From Research to Practice: Scoreboard for Couples Therapies


Which are the Winners in the Latest Research?

September/October 2006


Couples therapy is on a roll. Whereas a mere 20 years ago, surveys showed that consumers didn't think much of it, today it's become increasingly accepted by the general public. Indeed, to end a marriage without benefit of some sort of marital therapy or counseling is now widely viewed as somehow irresponsible--as if the couple were remiss for not making that last-ditch effort to put themselves back together again. And whereas, two decades ago, the most prominent models of therapy focused almost exclusively on individual work, today as many as 70 percent of therapists here and abroad treat couples as part of their practices, according to a study conducted by prominent psychotherapy researcher David Orlinsky of the University of Chicago and his colleagues around the world.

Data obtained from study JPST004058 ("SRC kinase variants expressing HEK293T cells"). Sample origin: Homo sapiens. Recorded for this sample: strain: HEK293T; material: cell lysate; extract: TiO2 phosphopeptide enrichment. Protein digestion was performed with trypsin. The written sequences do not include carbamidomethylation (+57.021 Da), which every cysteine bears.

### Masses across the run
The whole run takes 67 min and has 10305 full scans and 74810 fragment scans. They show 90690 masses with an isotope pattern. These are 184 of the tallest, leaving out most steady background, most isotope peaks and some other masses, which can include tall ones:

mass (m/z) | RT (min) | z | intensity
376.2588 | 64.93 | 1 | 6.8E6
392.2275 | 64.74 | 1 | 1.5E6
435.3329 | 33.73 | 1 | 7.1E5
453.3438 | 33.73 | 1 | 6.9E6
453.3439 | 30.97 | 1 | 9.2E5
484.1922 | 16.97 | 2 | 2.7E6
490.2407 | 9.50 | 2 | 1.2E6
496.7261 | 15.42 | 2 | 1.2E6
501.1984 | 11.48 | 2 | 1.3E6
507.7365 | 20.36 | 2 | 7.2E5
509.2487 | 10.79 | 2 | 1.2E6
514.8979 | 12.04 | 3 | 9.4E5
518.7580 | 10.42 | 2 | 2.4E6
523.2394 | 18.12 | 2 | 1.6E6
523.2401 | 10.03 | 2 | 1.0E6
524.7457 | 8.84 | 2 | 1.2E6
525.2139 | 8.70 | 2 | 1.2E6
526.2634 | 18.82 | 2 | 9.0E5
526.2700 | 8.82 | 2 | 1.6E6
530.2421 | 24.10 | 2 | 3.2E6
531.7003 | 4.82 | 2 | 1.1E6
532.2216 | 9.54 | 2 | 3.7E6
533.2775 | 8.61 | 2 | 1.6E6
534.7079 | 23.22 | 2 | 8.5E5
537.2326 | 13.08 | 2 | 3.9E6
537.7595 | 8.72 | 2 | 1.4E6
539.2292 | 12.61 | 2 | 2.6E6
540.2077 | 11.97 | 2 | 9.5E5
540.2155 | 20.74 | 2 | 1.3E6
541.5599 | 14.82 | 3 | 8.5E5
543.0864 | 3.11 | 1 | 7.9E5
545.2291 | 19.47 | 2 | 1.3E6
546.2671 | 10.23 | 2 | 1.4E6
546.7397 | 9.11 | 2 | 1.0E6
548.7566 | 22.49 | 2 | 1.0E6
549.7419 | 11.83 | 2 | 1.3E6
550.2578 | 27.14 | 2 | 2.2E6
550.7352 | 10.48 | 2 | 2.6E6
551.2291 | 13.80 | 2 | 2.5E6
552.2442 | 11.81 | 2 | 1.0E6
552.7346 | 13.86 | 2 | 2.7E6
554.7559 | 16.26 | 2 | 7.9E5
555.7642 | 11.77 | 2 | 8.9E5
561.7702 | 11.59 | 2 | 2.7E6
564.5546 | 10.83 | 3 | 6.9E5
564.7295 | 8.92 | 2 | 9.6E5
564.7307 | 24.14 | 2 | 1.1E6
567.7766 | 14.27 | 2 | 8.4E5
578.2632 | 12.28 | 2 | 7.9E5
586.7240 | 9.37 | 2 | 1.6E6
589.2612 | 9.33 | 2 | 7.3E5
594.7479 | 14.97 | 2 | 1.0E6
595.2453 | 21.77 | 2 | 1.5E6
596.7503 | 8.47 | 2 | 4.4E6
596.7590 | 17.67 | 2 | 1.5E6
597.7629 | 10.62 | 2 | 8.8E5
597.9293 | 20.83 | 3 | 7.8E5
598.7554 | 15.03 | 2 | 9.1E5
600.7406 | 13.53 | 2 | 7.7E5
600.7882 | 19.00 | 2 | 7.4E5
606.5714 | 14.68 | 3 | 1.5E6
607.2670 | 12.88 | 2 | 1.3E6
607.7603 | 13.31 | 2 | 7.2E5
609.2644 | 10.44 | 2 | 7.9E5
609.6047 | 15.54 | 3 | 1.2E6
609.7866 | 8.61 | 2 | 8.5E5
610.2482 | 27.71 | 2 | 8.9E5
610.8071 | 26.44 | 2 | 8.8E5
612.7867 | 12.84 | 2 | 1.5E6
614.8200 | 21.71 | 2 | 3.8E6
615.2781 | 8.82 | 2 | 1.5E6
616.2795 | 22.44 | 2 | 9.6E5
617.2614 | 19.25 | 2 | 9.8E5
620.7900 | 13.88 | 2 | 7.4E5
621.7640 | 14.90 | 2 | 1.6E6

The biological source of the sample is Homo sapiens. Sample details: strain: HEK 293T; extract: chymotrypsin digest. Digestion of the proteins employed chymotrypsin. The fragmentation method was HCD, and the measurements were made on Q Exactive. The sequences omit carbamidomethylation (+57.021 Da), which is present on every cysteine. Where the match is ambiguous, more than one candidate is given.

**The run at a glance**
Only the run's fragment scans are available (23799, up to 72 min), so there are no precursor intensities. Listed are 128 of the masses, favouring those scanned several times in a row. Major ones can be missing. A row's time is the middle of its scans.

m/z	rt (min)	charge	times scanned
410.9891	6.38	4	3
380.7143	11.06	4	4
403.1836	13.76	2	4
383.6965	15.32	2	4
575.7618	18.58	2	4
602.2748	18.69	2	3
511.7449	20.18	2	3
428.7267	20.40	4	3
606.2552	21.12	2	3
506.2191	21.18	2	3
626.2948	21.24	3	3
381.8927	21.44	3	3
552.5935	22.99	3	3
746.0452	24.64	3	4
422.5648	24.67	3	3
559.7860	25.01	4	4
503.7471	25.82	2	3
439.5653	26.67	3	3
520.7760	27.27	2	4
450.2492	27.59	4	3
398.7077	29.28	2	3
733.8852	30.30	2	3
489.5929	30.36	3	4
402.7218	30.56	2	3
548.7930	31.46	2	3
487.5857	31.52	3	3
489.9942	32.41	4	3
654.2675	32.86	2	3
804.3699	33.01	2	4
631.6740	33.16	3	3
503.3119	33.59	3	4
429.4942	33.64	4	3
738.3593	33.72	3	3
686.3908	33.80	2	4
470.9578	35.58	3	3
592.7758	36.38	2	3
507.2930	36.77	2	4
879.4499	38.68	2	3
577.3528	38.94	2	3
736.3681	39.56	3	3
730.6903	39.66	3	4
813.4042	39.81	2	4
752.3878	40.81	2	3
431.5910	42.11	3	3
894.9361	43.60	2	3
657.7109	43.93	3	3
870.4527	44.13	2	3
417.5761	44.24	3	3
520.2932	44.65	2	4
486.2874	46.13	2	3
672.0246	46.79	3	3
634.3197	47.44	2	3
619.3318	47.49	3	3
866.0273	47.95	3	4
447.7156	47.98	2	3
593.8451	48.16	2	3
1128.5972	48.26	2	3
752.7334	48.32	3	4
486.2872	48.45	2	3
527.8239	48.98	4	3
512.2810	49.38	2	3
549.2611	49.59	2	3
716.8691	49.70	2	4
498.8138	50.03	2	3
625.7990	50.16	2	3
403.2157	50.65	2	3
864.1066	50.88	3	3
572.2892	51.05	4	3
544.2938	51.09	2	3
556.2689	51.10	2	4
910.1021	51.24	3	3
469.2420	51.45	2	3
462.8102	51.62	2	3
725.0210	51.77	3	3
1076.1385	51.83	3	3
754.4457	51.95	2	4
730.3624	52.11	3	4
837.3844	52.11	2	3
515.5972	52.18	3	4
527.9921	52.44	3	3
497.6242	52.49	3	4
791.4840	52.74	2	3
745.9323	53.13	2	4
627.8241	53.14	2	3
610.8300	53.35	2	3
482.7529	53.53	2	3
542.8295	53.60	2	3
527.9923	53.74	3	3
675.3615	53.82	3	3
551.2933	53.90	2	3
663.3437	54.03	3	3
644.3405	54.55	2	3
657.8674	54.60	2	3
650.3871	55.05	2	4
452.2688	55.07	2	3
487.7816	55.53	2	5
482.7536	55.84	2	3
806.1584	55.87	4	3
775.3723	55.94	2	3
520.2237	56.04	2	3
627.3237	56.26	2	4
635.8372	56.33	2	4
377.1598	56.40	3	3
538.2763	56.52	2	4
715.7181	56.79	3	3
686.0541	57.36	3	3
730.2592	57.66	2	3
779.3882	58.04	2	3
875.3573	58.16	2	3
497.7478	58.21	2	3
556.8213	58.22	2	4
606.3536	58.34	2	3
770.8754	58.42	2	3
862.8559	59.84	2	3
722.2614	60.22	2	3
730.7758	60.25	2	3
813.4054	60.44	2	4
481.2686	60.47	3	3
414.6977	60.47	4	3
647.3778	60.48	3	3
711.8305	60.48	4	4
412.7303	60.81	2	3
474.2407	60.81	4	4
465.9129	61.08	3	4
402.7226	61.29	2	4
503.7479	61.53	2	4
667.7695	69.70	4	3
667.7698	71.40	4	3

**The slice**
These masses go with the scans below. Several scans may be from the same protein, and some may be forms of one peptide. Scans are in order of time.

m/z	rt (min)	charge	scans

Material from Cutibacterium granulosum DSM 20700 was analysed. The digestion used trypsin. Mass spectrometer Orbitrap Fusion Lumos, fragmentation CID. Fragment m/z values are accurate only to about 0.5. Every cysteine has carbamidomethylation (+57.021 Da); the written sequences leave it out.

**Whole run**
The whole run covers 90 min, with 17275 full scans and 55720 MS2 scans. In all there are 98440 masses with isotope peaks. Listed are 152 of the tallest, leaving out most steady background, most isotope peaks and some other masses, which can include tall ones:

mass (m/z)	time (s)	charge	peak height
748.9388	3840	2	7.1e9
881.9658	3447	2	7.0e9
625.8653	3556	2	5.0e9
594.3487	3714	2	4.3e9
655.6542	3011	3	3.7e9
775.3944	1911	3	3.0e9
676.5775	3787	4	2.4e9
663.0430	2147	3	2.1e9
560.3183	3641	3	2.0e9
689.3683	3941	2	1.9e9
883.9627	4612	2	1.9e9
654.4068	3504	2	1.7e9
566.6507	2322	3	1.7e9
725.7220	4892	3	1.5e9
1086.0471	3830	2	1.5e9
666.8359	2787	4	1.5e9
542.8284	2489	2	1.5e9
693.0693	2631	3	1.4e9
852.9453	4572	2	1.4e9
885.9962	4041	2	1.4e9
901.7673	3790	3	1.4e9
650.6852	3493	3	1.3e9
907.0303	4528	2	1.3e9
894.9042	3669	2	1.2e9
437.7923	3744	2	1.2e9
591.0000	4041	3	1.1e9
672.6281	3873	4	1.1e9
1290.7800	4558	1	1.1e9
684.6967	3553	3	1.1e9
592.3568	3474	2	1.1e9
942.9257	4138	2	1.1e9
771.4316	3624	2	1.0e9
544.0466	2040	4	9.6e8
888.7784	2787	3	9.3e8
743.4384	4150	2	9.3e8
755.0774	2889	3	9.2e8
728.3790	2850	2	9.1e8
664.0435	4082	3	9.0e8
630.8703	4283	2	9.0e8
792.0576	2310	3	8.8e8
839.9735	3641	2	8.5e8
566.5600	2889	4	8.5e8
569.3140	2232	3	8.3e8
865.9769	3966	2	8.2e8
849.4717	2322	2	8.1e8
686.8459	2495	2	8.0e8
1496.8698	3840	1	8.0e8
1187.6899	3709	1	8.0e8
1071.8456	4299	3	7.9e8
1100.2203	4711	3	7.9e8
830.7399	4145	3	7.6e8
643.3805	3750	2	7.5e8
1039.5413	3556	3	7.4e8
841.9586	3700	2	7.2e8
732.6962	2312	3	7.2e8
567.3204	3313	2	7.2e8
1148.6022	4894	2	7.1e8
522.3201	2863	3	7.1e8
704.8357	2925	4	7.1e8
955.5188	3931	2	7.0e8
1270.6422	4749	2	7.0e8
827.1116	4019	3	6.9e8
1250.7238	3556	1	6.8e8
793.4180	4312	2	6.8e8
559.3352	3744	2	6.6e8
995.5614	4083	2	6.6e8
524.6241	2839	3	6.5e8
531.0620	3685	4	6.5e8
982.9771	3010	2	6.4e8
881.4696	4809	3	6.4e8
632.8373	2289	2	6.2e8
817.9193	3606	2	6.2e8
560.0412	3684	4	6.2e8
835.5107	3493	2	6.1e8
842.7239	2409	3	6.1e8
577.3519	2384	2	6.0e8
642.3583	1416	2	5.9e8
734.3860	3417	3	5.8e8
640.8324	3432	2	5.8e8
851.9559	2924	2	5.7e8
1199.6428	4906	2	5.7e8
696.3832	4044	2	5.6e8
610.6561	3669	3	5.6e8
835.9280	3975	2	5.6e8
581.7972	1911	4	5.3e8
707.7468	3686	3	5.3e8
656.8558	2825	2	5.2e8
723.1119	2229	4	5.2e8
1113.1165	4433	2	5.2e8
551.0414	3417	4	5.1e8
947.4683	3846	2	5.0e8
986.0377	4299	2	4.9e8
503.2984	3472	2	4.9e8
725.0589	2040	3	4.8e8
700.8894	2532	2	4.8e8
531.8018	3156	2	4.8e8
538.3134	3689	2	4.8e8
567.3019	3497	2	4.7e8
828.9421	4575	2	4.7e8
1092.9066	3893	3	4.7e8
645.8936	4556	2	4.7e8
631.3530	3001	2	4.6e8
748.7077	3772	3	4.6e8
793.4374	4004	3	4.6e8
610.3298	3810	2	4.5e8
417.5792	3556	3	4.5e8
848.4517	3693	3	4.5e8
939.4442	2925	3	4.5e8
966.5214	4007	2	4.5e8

Yet the research about couples therapy, as well as research about couples themselves--why some marriages succeed and others don't--hasn't kept pace with the growth of couples therapy. The slow pace of research on couples is partly due to the fact that relational distress isn't considered a "mental disorder" by DSM-IV, and thus doesn't usually qualify for government funding. In addition, researchers and clinicians have only recently recognized how important couples therapy can be in the treatment of such individual mental health problems as depression and anxiety. Even now, those researching the behavior of couples and couples therapy treatments have been limited to a small group of…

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